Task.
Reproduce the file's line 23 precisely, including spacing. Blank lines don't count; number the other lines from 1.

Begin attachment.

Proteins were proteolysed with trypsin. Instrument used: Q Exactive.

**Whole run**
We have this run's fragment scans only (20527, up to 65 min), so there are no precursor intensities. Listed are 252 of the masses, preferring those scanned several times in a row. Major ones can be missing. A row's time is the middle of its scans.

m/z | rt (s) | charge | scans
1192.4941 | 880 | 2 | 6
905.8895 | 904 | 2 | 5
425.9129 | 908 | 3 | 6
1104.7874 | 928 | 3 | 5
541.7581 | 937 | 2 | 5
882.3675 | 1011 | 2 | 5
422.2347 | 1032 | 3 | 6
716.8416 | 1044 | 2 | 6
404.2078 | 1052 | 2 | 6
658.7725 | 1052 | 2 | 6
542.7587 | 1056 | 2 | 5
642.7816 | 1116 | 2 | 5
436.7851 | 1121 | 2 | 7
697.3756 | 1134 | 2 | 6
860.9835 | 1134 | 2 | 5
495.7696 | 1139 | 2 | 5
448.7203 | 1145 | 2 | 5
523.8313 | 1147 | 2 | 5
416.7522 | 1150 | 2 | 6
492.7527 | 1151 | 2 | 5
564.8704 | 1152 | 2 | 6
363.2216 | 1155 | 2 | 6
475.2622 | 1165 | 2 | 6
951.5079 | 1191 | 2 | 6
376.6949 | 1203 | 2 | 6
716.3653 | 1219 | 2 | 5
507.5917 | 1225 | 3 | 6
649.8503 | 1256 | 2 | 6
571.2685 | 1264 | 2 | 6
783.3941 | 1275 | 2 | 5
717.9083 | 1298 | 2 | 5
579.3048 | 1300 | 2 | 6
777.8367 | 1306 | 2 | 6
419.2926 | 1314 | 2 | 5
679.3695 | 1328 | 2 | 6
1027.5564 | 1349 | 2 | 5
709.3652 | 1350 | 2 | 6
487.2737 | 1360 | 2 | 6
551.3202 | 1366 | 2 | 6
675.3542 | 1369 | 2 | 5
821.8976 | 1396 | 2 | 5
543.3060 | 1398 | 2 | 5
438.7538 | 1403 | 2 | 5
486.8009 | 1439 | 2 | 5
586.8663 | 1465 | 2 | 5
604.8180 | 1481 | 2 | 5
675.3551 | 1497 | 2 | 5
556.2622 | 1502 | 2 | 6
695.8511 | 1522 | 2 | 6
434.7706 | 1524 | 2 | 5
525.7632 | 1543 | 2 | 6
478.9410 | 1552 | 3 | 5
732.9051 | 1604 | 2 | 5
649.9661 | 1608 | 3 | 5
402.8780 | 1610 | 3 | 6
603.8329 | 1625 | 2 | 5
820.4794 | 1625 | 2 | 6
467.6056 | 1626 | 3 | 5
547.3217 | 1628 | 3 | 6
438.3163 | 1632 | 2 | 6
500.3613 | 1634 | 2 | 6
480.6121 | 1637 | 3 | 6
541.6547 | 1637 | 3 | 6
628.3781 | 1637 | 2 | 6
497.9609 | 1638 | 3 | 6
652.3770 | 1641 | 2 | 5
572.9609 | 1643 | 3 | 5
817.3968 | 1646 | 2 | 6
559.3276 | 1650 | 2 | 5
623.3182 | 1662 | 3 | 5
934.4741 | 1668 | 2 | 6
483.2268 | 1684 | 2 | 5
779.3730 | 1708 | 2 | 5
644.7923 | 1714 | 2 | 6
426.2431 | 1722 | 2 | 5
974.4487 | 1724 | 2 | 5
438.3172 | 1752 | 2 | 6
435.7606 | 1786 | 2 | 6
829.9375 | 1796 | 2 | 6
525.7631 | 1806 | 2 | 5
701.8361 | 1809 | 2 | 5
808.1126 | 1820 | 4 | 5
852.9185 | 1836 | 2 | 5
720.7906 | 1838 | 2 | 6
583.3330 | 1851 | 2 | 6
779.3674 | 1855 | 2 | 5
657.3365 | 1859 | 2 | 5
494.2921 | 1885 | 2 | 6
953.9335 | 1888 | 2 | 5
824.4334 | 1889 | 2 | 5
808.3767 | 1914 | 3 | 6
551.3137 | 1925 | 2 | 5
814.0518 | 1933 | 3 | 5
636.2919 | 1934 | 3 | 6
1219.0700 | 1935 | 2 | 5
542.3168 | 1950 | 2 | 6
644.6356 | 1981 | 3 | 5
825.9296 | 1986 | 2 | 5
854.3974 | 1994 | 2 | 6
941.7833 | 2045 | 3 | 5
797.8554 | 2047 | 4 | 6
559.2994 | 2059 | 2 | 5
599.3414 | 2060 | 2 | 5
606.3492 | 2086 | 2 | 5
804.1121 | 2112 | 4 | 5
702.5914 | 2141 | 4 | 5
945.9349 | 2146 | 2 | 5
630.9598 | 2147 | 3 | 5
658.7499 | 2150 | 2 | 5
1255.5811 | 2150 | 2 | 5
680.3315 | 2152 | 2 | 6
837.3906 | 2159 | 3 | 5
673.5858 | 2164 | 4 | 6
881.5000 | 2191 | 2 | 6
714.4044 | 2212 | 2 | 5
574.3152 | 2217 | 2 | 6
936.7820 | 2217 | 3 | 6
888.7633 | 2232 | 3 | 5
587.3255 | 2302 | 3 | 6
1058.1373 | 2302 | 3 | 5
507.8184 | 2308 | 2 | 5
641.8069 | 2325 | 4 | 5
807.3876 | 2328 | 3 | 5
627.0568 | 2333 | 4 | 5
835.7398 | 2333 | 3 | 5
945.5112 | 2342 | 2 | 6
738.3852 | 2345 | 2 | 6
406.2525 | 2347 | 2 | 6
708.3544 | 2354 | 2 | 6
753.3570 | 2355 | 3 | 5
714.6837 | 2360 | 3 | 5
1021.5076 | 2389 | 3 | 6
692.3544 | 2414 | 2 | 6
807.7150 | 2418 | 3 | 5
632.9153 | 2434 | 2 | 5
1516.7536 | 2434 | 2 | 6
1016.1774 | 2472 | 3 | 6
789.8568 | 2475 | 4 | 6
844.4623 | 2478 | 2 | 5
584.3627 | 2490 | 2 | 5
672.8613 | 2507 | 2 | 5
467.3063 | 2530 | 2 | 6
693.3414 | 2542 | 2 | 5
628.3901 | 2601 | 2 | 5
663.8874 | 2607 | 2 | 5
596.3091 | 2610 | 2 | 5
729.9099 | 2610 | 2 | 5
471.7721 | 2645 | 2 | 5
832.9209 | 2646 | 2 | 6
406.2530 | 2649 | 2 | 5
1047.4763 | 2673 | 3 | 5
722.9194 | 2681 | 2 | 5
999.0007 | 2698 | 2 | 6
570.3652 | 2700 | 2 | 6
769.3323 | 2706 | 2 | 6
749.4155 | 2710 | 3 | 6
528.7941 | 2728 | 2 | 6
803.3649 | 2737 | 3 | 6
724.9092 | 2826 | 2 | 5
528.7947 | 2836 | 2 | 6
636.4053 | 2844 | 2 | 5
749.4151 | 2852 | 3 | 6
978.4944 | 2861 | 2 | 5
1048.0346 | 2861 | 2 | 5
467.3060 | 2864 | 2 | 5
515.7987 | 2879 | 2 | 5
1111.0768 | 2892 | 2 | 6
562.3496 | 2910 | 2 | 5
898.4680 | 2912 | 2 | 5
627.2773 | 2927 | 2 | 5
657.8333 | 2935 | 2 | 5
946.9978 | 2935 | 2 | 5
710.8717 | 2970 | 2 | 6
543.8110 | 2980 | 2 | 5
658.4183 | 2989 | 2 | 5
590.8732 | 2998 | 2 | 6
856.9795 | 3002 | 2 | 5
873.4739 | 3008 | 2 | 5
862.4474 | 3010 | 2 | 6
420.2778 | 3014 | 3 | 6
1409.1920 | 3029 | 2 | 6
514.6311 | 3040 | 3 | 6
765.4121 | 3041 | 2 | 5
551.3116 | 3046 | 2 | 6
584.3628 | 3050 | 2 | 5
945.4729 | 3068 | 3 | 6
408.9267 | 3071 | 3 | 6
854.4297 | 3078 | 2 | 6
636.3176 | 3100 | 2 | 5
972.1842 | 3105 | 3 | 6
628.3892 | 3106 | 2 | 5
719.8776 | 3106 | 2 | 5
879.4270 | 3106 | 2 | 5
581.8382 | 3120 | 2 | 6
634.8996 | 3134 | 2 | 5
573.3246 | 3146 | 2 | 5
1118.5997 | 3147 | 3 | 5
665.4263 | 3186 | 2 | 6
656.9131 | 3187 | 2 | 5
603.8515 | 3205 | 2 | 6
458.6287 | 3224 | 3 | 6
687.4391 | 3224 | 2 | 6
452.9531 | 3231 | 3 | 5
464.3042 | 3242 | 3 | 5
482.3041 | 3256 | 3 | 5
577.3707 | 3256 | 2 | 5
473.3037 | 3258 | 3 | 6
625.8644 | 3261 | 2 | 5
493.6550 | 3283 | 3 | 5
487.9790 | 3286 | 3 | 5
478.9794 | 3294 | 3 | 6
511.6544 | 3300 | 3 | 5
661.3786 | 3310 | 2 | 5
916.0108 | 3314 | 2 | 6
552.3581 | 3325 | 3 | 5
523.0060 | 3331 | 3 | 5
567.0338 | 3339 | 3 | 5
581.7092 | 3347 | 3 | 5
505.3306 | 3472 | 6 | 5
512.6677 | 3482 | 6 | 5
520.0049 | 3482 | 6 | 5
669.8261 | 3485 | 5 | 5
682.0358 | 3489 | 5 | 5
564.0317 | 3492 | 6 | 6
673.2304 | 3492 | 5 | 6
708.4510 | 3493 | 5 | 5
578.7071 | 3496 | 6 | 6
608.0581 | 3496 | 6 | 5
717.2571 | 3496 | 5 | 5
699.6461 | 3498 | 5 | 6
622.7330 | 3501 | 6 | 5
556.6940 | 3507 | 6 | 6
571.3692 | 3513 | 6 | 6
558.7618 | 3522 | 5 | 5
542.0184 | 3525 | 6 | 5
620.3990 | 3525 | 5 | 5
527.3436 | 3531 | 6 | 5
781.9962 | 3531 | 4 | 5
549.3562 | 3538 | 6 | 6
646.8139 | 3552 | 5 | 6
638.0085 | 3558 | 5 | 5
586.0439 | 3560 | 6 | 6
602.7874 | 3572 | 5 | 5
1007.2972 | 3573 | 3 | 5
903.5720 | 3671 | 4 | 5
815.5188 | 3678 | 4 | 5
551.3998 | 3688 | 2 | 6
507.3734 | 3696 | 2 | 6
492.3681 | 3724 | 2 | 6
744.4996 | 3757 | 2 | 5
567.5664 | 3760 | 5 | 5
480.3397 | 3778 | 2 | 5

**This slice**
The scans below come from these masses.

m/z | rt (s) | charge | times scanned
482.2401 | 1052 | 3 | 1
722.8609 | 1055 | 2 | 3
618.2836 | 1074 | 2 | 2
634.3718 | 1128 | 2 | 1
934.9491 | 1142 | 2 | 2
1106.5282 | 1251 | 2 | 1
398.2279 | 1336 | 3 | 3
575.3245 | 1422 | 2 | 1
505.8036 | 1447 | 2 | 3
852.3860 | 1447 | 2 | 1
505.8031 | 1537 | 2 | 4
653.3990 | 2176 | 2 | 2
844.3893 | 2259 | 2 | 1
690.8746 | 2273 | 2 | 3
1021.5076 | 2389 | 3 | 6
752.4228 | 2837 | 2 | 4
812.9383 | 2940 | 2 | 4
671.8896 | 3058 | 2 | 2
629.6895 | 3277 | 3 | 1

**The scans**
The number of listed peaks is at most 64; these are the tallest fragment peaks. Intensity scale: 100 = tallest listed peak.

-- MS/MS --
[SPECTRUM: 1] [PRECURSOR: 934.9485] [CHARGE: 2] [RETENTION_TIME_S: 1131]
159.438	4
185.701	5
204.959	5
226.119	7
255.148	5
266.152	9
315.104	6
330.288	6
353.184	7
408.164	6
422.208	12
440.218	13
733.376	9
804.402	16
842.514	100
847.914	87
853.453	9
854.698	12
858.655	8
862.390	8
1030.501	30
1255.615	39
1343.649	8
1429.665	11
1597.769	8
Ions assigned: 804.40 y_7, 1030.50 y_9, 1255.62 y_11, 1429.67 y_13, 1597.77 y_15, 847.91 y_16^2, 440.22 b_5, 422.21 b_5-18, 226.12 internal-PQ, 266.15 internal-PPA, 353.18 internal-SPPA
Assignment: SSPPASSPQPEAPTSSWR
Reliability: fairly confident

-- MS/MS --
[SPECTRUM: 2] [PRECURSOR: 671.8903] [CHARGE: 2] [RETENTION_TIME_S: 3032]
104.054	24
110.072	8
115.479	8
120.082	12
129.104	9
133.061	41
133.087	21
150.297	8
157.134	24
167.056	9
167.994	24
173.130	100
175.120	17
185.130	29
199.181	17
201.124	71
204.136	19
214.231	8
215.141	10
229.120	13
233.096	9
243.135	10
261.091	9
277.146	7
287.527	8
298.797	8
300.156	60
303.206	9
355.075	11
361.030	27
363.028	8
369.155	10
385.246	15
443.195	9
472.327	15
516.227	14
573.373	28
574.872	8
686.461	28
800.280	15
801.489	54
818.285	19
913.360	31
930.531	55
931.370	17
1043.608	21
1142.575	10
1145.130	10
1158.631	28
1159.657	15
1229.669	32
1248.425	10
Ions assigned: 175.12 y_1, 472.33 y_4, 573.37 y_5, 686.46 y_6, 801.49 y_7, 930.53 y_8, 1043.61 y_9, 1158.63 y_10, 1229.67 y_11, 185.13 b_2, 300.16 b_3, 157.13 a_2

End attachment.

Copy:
416.7522 | 1150 | 2 | 6